Gordon also discussed how "scientists at several universities are taking advantage of nonlinear dynamics that inherently exists in most systems" to greatly improve capabilities.

"Biological systems are nonlinear and scientists have developed techniques" to take neurons out of leaches, place them on an encapsulated silicon substrate and then inject a solution to keep the neurons alive," he said. "After a period of time, the neurons start communicating with each other and techniques have been developed where the neurons can actually control basic operations without conventional software."

During his talk Gordon showed a demonstration where these leech neurons navigated a virtual maze.

Gordon said his group is "working on implementing nonlinear capabilities that mimic biological processes in computer chips to produce ultra low power electronics and new sensors with significantly improved capabilities."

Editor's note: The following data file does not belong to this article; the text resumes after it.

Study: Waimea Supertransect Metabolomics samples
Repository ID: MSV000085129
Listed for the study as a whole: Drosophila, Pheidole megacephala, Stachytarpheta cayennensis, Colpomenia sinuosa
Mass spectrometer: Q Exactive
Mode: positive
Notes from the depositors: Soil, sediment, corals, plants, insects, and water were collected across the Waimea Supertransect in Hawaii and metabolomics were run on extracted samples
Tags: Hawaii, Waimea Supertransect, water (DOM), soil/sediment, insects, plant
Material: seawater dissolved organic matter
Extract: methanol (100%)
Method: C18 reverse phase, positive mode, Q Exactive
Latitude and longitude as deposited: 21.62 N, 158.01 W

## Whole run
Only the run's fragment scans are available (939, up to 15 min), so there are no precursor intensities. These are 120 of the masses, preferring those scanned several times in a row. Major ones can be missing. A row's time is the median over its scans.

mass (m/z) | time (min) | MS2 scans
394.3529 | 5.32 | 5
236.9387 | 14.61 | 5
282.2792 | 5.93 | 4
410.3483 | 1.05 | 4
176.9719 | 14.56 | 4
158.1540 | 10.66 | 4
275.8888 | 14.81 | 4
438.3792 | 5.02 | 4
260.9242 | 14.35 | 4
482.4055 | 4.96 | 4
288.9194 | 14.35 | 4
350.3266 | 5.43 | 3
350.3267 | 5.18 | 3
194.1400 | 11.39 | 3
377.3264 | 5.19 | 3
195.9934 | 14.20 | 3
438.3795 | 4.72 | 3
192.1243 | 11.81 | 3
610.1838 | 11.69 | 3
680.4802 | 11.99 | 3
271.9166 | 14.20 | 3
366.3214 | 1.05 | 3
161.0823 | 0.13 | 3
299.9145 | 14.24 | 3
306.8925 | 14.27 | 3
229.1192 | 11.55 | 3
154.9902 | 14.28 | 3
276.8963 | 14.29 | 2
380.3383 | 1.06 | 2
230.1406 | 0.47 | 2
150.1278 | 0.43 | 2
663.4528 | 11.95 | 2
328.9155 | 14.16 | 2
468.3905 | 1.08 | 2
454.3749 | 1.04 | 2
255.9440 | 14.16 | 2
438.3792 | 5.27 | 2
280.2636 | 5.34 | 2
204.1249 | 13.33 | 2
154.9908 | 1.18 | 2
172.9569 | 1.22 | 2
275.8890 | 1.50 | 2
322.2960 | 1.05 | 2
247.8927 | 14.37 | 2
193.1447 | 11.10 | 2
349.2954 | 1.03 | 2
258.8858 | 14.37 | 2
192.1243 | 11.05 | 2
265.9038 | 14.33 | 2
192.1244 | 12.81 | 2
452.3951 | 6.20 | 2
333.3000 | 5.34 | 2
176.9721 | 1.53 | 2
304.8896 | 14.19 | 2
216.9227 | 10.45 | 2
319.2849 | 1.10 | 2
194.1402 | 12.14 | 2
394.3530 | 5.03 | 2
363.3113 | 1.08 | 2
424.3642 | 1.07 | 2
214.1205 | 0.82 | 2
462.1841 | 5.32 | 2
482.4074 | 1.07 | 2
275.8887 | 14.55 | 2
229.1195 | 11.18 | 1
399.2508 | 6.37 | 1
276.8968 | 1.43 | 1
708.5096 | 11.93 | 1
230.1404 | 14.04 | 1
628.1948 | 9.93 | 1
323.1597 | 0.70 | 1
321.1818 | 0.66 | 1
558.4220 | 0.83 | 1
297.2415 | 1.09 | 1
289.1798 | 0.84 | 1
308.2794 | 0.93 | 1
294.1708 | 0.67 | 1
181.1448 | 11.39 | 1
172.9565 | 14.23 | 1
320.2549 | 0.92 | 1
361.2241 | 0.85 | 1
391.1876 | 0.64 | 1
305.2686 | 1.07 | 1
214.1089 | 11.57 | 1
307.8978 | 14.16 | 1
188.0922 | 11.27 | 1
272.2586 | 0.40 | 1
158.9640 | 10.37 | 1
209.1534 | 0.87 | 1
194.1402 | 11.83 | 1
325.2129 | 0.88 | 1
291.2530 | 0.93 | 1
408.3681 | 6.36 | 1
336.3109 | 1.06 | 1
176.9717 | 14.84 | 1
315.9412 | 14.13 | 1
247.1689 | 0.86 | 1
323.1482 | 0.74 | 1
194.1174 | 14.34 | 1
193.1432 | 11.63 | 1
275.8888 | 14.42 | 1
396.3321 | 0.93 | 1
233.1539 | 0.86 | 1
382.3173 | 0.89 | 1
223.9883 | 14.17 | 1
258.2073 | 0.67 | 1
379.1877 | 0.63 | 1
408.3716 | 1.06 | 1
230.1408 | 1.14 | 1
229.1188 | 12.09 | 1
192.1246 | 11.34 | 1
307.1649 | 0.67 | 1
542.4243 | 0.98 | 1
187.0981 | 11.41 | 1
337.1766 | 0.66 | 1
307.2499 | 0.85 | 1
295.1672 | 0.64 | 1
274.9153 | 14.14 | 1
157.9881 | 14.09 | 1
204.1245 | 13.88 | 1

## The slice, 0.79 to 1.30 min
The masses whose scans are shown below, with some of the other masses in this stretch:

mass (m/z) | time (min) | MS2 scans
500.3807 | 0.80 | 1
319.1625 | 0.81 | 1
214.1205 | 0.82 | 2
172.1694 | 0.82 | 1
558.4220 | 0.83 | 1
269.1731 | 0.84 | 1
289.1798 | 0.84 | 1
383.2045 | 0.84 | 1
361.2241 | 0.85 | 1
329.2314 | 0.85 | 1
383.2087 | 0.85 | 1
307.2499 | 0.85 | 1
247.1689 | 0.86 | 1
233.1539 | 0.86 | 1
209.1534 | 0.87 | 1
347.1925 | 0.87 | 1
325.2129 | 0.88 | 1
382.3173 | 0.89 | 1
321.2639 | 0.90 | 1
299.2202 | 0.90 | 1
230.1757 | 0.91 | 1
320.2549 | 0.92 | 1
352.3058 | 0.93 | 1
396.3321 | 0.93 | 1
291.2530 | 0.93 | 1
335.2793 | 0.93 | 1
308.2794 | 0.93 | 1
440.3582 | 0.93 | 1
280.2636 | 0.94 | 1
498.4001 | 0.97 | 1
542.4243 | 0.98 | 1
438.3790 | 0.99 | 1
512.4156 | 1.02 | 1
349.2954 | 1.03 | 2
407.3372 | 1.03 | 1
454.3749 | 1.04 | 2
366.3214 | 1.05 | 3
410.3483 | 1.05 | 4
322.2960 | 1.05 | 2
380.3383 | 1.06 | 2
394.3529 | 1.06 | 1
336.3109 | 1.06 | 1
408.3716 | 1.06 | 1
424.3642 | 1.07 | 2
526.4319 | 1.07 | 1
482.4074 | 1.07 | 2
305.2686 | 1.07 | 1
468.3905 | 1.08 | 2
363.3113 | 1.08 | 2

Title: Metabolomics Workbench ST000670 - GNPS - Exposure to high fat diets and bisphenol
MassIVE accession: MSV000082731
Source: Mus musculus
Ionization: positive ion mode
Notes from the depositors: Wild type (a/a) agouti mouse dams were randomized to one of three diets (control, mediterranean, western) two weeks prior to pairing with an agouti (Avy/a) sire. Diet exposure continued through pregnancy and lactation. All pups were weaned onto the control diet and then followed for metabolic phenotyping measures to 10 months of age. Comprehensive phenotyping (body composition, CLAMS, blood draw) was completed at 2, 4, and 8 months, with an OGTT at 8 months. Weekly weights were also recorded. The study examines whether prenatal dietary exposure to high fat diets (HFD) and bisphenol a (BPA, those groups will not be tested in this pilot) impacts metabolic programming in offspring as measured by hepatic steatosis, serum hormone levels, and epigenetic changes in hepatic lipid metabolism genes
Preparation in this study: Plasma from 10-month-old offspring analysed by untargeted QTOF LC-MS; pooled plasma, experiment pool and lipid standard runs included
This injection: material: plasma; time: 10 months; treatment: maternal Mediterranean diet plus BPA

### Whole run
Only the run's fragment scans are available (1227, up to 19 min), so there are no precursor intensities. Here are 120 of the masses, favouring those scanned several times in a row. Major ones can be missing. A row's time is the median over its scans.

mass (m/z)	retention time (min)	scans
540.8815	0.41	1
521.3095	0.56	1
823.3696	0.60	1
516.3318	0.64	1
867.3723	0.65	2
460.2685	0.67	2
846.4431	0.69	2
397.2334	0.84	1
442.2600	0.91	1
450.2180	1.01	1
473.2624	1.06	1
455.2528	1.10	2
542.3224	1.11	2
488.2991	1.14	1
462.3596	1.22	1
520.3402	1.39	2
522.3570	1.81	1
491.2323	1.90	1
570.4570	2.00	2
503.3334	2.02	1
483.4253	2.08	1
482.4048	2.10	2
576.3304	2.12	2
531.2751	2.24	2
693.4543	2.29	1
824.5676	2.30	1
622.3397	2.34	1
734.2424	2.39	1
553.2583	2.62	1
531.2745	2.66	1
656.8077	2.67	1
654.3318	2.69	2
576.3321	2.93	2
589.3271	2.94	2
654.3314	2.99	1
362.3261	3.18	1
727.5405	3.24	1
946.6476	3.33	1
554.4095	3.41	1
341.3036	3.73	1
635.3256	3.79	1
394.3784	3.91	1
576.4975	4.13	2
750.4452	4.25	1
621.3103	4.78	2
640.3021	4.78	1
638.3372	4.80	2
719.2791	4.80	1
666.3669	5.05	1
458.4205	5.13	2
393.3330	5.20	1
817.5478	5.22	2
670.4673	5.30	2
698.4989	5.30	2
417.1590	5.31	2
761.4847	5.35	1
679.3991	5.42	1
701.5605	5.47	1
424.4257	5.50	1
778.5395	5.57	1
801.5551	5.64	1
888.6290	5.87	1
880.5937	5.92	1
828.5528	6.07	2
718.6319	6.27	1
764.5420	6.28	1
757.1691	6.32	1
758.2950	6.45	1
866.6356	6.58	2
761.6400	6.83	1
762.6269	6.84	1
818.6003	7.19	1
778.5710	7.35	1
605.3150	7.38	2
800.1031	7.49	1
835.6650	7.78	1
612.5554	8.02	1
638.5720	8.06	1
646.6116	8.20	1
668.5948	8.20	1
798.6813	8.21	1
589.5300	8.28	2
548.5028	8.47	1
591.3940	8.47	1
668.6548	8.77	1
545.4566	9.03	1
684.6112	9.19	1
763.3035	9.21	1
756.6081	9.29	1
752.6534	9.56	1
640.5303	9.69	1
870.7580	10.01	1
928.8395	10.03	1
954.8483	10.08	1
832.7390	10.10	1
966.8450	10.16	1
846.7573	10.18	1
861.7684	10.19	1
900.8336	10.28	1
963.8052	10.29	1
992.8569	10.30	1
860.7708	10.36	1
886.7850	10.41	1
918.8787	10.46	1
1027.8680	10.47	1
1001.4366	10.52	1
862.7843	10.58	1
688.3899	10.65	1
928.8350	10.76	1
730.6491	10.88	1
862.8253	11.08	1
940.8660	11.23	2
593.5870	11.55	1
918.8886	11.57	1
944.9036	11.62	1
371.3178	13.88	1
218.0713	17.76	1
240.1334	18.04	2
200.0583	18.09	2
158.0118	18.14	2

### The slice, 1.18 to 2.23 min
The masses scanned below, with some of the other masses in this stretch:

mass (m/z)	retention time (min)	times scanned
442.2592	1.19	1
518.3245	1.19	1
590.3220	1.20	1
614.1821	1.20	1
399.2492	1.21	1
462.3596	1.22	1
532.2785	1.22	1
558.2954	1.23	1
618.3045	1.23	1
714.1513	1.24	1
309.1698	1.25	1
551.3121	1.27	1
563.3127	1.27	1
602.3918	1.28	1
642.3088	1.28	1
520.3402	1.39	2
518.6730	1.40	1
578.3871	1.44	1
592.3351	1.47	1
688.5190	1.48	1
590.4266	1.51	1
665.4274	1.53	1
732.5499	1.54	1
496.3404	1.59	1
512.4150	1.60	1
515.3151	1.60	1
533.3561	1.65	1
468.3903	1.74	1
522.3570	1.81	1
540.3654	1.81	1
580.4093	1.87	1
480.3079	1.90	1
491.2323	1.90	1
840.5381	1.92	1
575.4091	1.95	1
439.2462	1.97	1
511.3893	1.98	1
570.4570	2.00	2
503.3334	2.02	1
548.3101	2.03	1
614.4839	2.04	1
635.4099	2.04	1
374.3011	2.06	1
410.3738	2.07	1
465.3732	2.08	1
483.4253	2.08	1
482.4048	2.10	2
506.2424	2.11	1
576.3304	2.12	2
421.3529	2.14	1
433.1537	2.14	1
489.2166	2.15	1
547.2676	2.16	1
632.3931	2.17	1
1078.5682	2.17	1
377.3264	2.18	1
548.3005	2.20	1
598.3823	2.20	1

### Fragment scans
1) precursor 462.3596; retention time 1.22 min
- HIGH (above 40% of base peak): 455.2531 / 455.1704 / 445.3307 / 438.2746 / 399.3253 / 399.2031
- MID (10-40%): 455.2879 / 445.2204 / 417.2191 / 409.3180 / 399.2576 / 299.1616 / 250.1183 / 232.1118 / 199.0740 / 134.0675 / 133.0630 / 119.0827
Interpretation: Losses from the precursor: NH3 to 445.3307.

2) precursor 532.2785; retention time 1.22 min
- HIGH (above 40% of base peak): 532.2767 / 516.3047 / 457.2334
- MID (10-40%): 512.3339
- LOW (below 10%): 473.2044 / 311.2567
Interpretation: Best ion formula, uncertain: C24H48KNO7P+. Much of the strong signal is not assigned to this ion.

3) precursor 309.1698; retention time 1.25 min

This was just a taste of the some the fascinating work the Navy lab is working on. Gordon had the packed conference room riveted.

One attendee and a member of our conference advisory board told me that he thinks either Gordon is speaking science fiction or he has to got to go home and reorganize his "entire investment portfolio."

Call your broker, buddy.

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3 Comments:
Blogger Don Foster said...
"ran the first demonstration that produced neurons from low-energy nuclear reactions. In other words they are the first to demonstrate cold fusion"

Is this some test to see if anyone is reading your blog? This does not make any sense. Is it some hip joke I am totally missing?
Tuesday, June 9, 2009 9:18:00 PM EDT